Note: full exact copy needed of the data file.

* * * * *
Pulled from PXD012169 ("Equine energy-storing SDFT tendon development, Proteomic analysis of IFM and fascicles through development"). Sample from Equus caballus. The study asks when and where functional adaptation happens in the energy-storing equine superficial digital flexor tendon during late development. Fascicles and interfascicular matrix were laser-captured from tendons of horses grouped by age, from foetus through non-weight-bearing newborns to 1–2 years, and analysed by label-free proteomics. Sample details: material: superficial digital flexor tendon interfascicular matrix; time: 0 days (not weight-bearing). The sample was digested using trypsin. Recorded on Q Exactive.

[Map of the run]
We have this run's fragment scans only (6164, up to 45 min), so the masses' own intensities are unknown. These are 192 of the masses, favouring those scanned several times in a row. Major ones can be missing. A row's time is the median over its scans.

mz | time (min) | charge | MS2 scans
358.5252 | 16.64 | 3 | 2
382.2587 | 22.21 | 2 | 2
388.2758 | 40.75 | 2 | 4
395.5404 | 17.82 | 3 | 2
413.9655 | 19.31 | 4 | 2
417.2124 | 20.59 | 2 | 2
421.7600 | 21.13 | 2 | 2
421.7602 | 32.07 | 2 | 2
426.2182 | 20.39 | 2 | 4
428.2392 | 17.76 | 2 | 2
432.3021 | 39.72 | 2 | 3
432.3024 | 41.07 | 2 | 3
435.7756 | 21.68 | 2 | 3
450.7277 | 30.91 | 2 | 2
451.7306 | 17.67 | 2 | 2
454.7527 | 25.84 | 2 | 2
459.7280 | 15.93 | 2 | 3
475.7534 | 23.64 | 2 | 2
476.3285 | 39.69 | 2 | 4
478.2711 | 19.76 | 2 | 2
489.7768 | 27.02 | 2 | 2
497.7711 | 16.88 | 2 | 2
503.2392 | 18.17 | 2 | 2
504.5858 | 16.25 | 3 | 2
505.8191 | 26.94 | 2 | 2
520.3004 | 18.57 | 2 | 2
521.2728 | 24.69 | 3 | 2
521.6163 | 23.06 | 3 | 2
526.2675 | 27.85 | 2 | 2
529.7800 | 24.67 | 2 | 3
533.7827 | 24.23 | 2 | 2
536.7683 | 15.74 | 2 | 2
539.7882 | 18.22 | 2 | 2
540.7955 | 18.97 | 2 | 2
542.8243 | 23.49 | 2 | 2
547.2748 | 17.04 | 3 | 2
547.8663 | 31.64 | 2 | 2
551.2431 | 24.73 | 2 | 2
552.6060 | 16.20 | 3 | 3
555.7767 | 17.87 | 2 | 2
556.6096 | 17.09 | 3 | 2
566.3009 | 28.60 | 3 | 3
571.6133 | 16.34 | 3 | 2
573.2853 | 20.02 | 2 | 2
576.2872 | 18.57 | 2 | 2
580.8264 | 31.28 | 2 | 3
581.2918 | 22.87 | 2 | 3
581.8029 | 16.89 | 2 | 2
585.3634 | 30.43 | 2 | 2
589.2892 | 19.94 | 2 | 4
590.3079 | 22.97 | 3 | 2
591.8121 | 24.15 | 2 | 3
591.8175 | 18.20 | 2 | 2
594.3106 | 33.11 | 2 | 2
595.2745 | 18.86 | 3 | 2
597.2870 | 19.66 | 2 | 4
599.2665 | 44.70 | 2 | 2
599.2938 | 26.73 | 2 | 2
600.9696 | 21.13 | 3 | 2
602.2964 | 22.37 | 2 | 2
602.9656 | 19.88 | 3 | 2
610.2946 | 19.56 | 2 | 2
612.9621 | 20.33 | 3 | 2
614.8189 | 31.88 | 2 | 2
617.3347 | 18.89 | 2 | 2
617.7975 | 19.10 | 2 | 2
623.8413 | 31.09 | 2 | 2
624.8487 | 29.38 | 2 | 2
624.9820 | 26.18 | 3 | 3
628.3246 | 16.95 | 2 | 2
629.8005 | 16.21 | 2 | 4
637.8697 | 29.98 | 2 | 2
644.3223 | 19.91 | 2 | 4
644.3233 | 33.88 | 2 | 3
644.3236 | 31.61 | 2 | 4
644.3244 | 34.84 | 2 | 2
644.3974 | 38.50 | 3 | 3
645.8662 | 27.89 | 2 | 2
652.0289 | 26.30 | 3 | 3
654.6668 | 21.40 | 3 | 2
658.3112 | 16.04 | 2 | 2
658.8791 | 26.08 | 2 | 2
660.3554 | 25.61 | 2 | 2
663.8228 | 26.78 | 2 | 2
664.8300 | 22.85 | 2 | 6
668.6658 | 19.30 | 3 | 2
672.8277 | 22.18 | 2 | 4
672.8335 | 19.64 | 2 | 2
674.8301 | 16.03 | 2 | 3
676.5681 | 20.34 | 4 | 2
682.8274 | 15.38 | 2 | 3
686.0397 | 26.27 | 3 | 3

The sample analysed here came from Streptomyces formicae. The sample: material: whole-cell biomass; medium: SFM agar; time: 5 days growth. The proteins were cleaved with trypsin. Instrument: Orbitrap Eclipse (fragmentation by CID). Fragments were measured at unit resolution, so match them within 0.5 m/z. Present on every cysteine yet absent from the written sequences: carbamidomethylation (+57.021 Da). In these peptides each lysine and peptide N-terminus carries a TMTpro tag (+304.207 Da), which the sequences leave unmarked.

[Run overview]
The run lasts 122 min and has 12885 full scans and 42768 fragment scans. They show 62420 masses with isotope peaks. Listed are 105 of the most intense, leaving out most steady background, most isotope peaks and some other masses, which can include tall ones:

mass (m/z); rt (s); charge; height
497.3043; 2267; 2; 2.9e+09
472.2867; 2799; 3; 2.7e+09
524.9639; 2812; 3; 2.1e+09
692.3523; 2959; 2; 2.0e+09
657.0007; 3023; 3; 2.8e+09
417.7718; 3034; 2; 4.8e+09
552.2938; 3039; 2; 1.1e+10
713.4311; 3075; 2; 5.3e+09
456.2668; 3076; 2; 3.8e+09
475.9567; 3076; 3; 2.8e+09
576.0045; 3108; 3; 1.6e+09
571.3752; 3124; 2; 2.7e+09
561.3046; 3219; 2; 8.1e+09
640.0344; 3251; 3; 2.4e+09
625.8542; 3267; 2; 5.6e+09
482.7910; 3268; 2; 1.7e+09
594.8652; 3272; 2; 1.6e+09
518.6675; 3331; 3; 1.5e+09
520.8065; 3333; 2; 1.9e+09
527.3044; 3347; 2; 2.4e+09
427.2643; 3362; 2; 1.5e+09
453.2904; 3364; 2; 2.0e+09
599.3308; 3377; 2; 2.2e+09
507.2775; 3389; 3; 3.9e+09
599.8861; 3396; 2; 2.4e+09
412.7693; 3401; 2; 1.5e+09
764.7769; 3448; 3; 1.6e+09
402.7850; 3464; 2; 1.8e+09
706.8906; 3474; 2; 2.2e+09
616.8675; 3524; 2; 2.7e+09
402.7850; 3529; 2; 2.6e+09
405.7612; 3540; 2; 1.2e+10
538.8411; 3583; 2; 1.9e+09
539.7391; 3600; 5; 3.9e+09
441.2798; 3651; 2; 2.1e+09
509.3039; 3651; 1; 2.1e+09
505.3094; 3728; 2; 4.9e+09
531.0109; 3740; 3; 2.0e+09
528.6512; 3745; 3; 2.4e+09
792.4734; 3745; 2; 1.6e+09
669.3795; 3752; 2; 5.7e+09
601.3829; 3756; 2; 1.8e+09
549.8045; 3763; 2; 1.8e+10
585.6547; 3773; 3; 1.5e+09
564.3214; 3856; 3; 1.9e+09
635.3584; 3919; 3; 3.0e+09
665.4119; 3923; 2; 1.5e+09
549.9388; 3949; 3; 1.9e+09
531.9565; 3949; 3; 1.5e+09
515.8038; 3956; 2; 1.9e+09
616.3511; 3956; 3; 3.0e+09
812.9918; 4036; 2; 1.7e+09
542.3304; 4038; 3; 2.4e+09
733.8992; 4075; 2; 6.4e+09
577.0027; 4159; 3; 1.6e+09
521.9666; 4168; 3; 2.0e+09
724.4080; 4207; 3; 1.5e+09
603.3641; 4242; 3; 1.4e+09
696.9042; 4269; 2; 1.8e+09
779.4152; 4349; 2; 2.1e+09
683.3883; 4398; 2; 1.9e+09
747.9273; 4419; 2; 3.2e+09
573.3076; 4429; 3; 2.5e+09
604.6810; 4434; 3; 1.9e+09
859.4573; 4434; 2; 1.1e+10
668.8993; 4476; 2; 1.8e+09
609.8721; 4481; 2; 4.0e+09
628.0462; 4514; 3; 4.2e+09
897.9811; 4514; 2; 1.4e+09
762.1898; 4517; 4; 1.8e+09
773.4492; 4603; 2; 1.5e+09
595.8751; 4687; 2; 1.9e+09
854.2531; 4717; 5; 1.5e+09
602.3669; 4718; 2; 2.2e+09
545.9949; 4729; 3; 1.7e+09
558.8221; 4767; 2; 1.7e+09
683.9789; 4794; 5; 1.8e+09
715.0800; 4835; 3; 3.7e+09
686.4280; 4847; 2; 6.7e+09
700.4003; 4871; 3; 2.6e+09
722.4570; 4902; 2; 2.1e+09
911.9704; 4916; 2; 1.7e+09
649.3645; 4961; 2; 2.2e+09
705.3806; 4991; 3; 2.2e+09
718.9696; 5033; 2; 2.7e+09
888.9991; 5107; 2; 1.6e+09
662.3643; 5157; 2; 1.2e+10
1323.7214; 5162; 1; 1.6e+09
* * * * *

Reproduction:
Pulled from PXD012169 ("Equine energy-storing SDFT tendon development, Proteomic analysis of IFM and fascicles through development"). Sample from Equus caballus. The study asks when and where functional adaptation happens in the energy-storing equine superficial digital flexor tendon during late development. Fascicles and interfascicular matrix were laser-captured from tendons of horses grouped by age, from foetus through non-weight-bearing newborns to 1–2 years, and analysed by label-free proteomics. Sample details: material: superficial digital flexor tendon interfascicular matrix; time: 0 days (not weight-bearing). The sample was digested using trypsin. Recorded on Q Exactive.

[Map of the run]
We have this run's fragment scans only (6164, up to 45 min), so the masses' own intensities are unknown. These are 192 of the masses, favouring those scanned several times in a row. Major ones can be missing. A row's time is the median over its scans.

mz | time (min) | charge | MS2 scans
358.5252 | 16.64 | 3 | 2
382.2587 | 22.21 | 2 | 2
388.2758 | 40.75 | 2 | 4
395.5404 | 17.82 | 3 | 2
413.9655 | 19.31 | 4 | 2
417.2124 | 20.59 | 2 | 2
421.7600 | 21.13 | 2 | 2
421.7602 | 32.07 | 2 | 2
426.2182 | 20.39 | 2 | 4
428.2392 | 17.76 | 2 | 2
432.3021 | 39.72 | 2 | 3
432.3024 | 41.07 | 2 | 3
435.7756 | 21.68 | 2 | 3
450.7277 | 30.91 | 2 | 2
451.7306 | 17.67 | 2 | 2
454.7527 | 25.84 | 2 | 2
459.7280 | 15.93 | 2 | 3
475.7534 | 23.64 | 2 | 2
476.3285 | 39.69 | 2 | 4
478.2711 | 19.76 | 2 | 2
489.7768 | 27.02 | 2 | 2
497.7711 | 16.88 | 2 | 2
503.2392 | 18.17 | 2 | 2
504.5858 | 16.25 | 3 | 2
505.8191 | 26.94 | 2 | 2
520.3004 | 18.57 | 2 | 2
521.2728 | 24.69 | 3 | 2
521.6163 | 23.06 | 3 | 2
526.2675 | 27.85 | 2 | 2
529.7800 | 24.67 | 2 | 3
533.7827 | 24.23 | 2 | 2
536.7683 | 15.74 | 2 | 2
539.7882 | 18.22 | 2 | 2
540.7955 | 18.97 | 2 | 2
542.8243 | 23.49 | 2 | 2
547.2748 | 17.04 | 3 | 2
547.8663 | 31.64 | 2 | 2
551.2431 | 24.73 | 2 | 2
552.6060 | 16.20 | 3 | 3
555.7767 | 17.87 | 2 | 2
556.6096 | 17.09 | 3 | 2
566.3009 | 28.60 | 3 | 3
571.6133 | 16.34 | 3 | 2
573.2853 | 20.02 | 2 | 2
576.2872 | 18.57 | 2 | 2
580.8264 | 31.28 | 2 | 3
581.2918 | 22.87 | 2 | 3
581.8029 | 16.89 | 2 | 2
585.3634 | 30.43 | 2 | 2
589.2892 | 19.94 | 2 | 4
590.3079 | 22.97 | 3 | 2
591.8121 | 24.15 | 2 | 3
591.8175 | 18.20 | 2 | 2
594.3106 | 33.11 | 2 | 2
595.2745 | 18.86 | 3 | 2
597.2870 | 19.66 | 2 | 4
599.2665 | 44.70 | 2 | 2
599.2938 | 26.73 | 2 | 2
600.9696 | 21.13 | 3 | 2
602.2964 | 22.37 | 2 | 2
602.9656 | 19.88 | 3 | 2
610.2946 | 19.56 | 2 | 2
612.9621 | 20.33 | 3 | 2
614.8189 | 31.88 | 2 | 2
617.3347 | 18.89 | 2 | 2
617.7975 | 19.10 | 2 | 2
623.8413 | 31.09 | 2 | 2
624.8487 | 29.38 | 2 | 2
624.9820 | 26.18 | 3 | 3
628.3246 | 16.95 | 2 | 2
629.8005 | 16.21 | 2 | 4
637.8697 | 29.98 | 2 | 2
644.3223 | 19.91 | 2 | 4
644.3233 | 33.88 | 2 | 3
644.3236 | 31.61 | 2 | 4
644.3244 | 34.84 | 2 | 2
644.3974 | 38.50 | 3 | 3
645.8662 | 27.89 | 2 | 2
652.0289 | 26.30 | 3 | 3
654.6668 | 21.40 | 3 | 2
658.3112 | 16.04 | 2 | 2
658.8791 | 26.08 | 2 | 2
660.3554 | 25.61 | 2 | 2
663.8228 | 26.78 | 2 | 2
664.8300 | 22.85 | 2 | 6
668.6658 | 19.30 | 3 | 2
672.8277 | 22.18 | 2 | 4
672.8335 | 19.64 | 2 | 2
674.8301 | 16.03 | 2 | 3
676.5681 | 20.34 | 4 | 2
682.8274 | 15.38 | 2 | 3
686.0397 | 26.27 | 3 | 3

The sample analysed here came from Streptomyces formicae. The sample: material: whole-cell biomass; medium: SFM agar; time: 5 days growth. The proteins were cleaved with trypsin. Instrument: Orbitrap Eclipse (fragmentation by CID). Fragments were measured at unit resolution, so match them within 0.5 m/z. Present on every cysteine yet absent from the written sequences: carbamidomethylation (+57.021 Da). In these peptides each lysine and peptide N-terminus carries a TMTpro tag (+304.207 Da), which the sequences leave unmarked.

[Run overview]
The run lasts 122 min and has 12885 full scans and 42768 fragment scans. They show 62420 masses with isotope peaks. Listed are 105 of the most intense, leaving out most steady background, most isotope peaks and some other masses, which can include tall ones:

mass (m/z); rt (s); charge; height
497.3043; 2267; 2; 2.9e+09
472.2867; 2799; 3; 2.7e+09
524.9639; 2812; 3; 2.1e+09
692.3523; 2959; 2; 2.0e+09
657.0007; 3023; 3; 2.8e+09
417.7718; 3034; 2; 4.8e+09
552.2938; 3039; 2; 1.1e+10
713.4311; 3075; 2; 5.3e+09
456.2668; 3076; 2; 3.8e+09
475.9567; 3076; 3; 2.8e+09
576.0045; 3108; 3; 1.6e+09
571.3752; 3124; 2; 2.7e+09
561.3046; 3219; 2; 8.1e+09
640.0344; 3251; 3; 2.4e+09
625.8542; 3267; 2; 5.6e+09
482.7910; 3268; 2; 1.7e+09
594.8652; 3272; 2; 1.6e+09
518.6675; 3331; 3; 1.5e+09
520.8065; 3333; 2; 1.9e+09
527.3044; 3347; 2; 2.4e+09
427.2643; 3362; 2; 1.5e+09
453.2904; 3364; 2; 2.0e+09
599.3308; 3377; 2; 2.2e+09
507.2775; 3389; 3; 3.9e+09
599.8861; 3396; 2; 2.4e+09
412.7693; 3401; 2; 1.5e+09
764.7769; 3448; 3; 1.6e+09
402.7850; 3464; 2; 1.8e+09
706.8906; 3474; 2; 2.2e+09
616.8675; 3524; 2; 2.7e+09
402.7850; 3529; 2; 2.6e+09
405.7612; 3540; 2; 1.2e+10
538.8411; 3583; 2; 1.9e+09
539.7391; 3600; 5; 3.9e+09
441.2798; 3651; 2; 2.1e+09
509.3039; 3651; 1; 2.1e+09
505.3094; 3728; 2; 4.9e+09
531.0109; 3740; 3; 2.0e+09
528.6512; 3745; 3; 2.4e+09
792.4734; 3745; 2; 1.6e+09
669.3795; 3752; 2; 5.7e+09
601.3829; 3756; 2; 1.8e+09
549.8045; 3763; 2; 1.8e+10
585.6547; 3773; 3; 1.5e+09
564.3214; 3856; 3; 1.9e+09
635.3584; 3919; 3; 3.0e+09
665.4119; 3923; 2; 1.5e+09
549.9388; 3949; 3; 1.9e+09
531.9565; 3949; 3; 1.5e+09
515.8038; 3956; 2; 1.9e+09
616.3511; 3956; 3; 3.0e+09
812.9918; 4036; 2; 1.7e+09
542.3304; 4038; 3; 2.4e+09
733.8992; 4075; 2; 6.4e+09
577.0027; 4159; 3; 1.6e+09
521.9666; 4168; 3; 2.0e+09
724.4080; 4207; 3; 1.5e+09
603.3641; 4242; 3; 1.4e+09
696.9042; 4269; 2; 1.8e+09
779.4152; 4349; 2; 2.1e+09
683.3883; 4398; 2; 1.9e+09
747.9273; 4419; 2; 3.2e+09
573.3076; 4429; 3; 2.5e+09
604.6810; 4434; 3; 1.9e+09
859.4573; 4434; 2; 1.1e+10
668.8993; 4476; 2; 1.8e+09
609.8721; 4481; 2; 4.0e+09
628.0462; 4514; 3; 4.2e+09
897.9811; 4514; 2; 1.4e+09
762.1898; 4517; 4; 1.8e+09
773.4492; 4603; 2; 1.5e+09
595.8751; 4687; 2; 1.9e+09
854.2531; 4717; 5; 1.5e+09
602.3669; 4718; 2; 2.2e+09
545.9949; 4729; 3; 1.7e+09
558.8221; 4767; 2; 1.7e+09
683.9789; 4794; 5; 1.8e+09
715.0800; 4835; 3; 3.7e+09
686.4280; 4847; 2; 6.7e+09
700.4003; 4871; 3; 2.6e+09
722.4570; 4902; 2; 2.1e+09
911.9704; 4916; 2; 1.7e+09
649.3645; 4961; 2; 2.2e+09
705.3806; 4991; 3; 2.2e+09
718.9696; 5033; 2; 2.7e+09
888.9991; 5107; 2; 1.6e+09
662.3643; 5157; 2; 1.2e+10
1323.7214; 5162; 1; 1.6e+09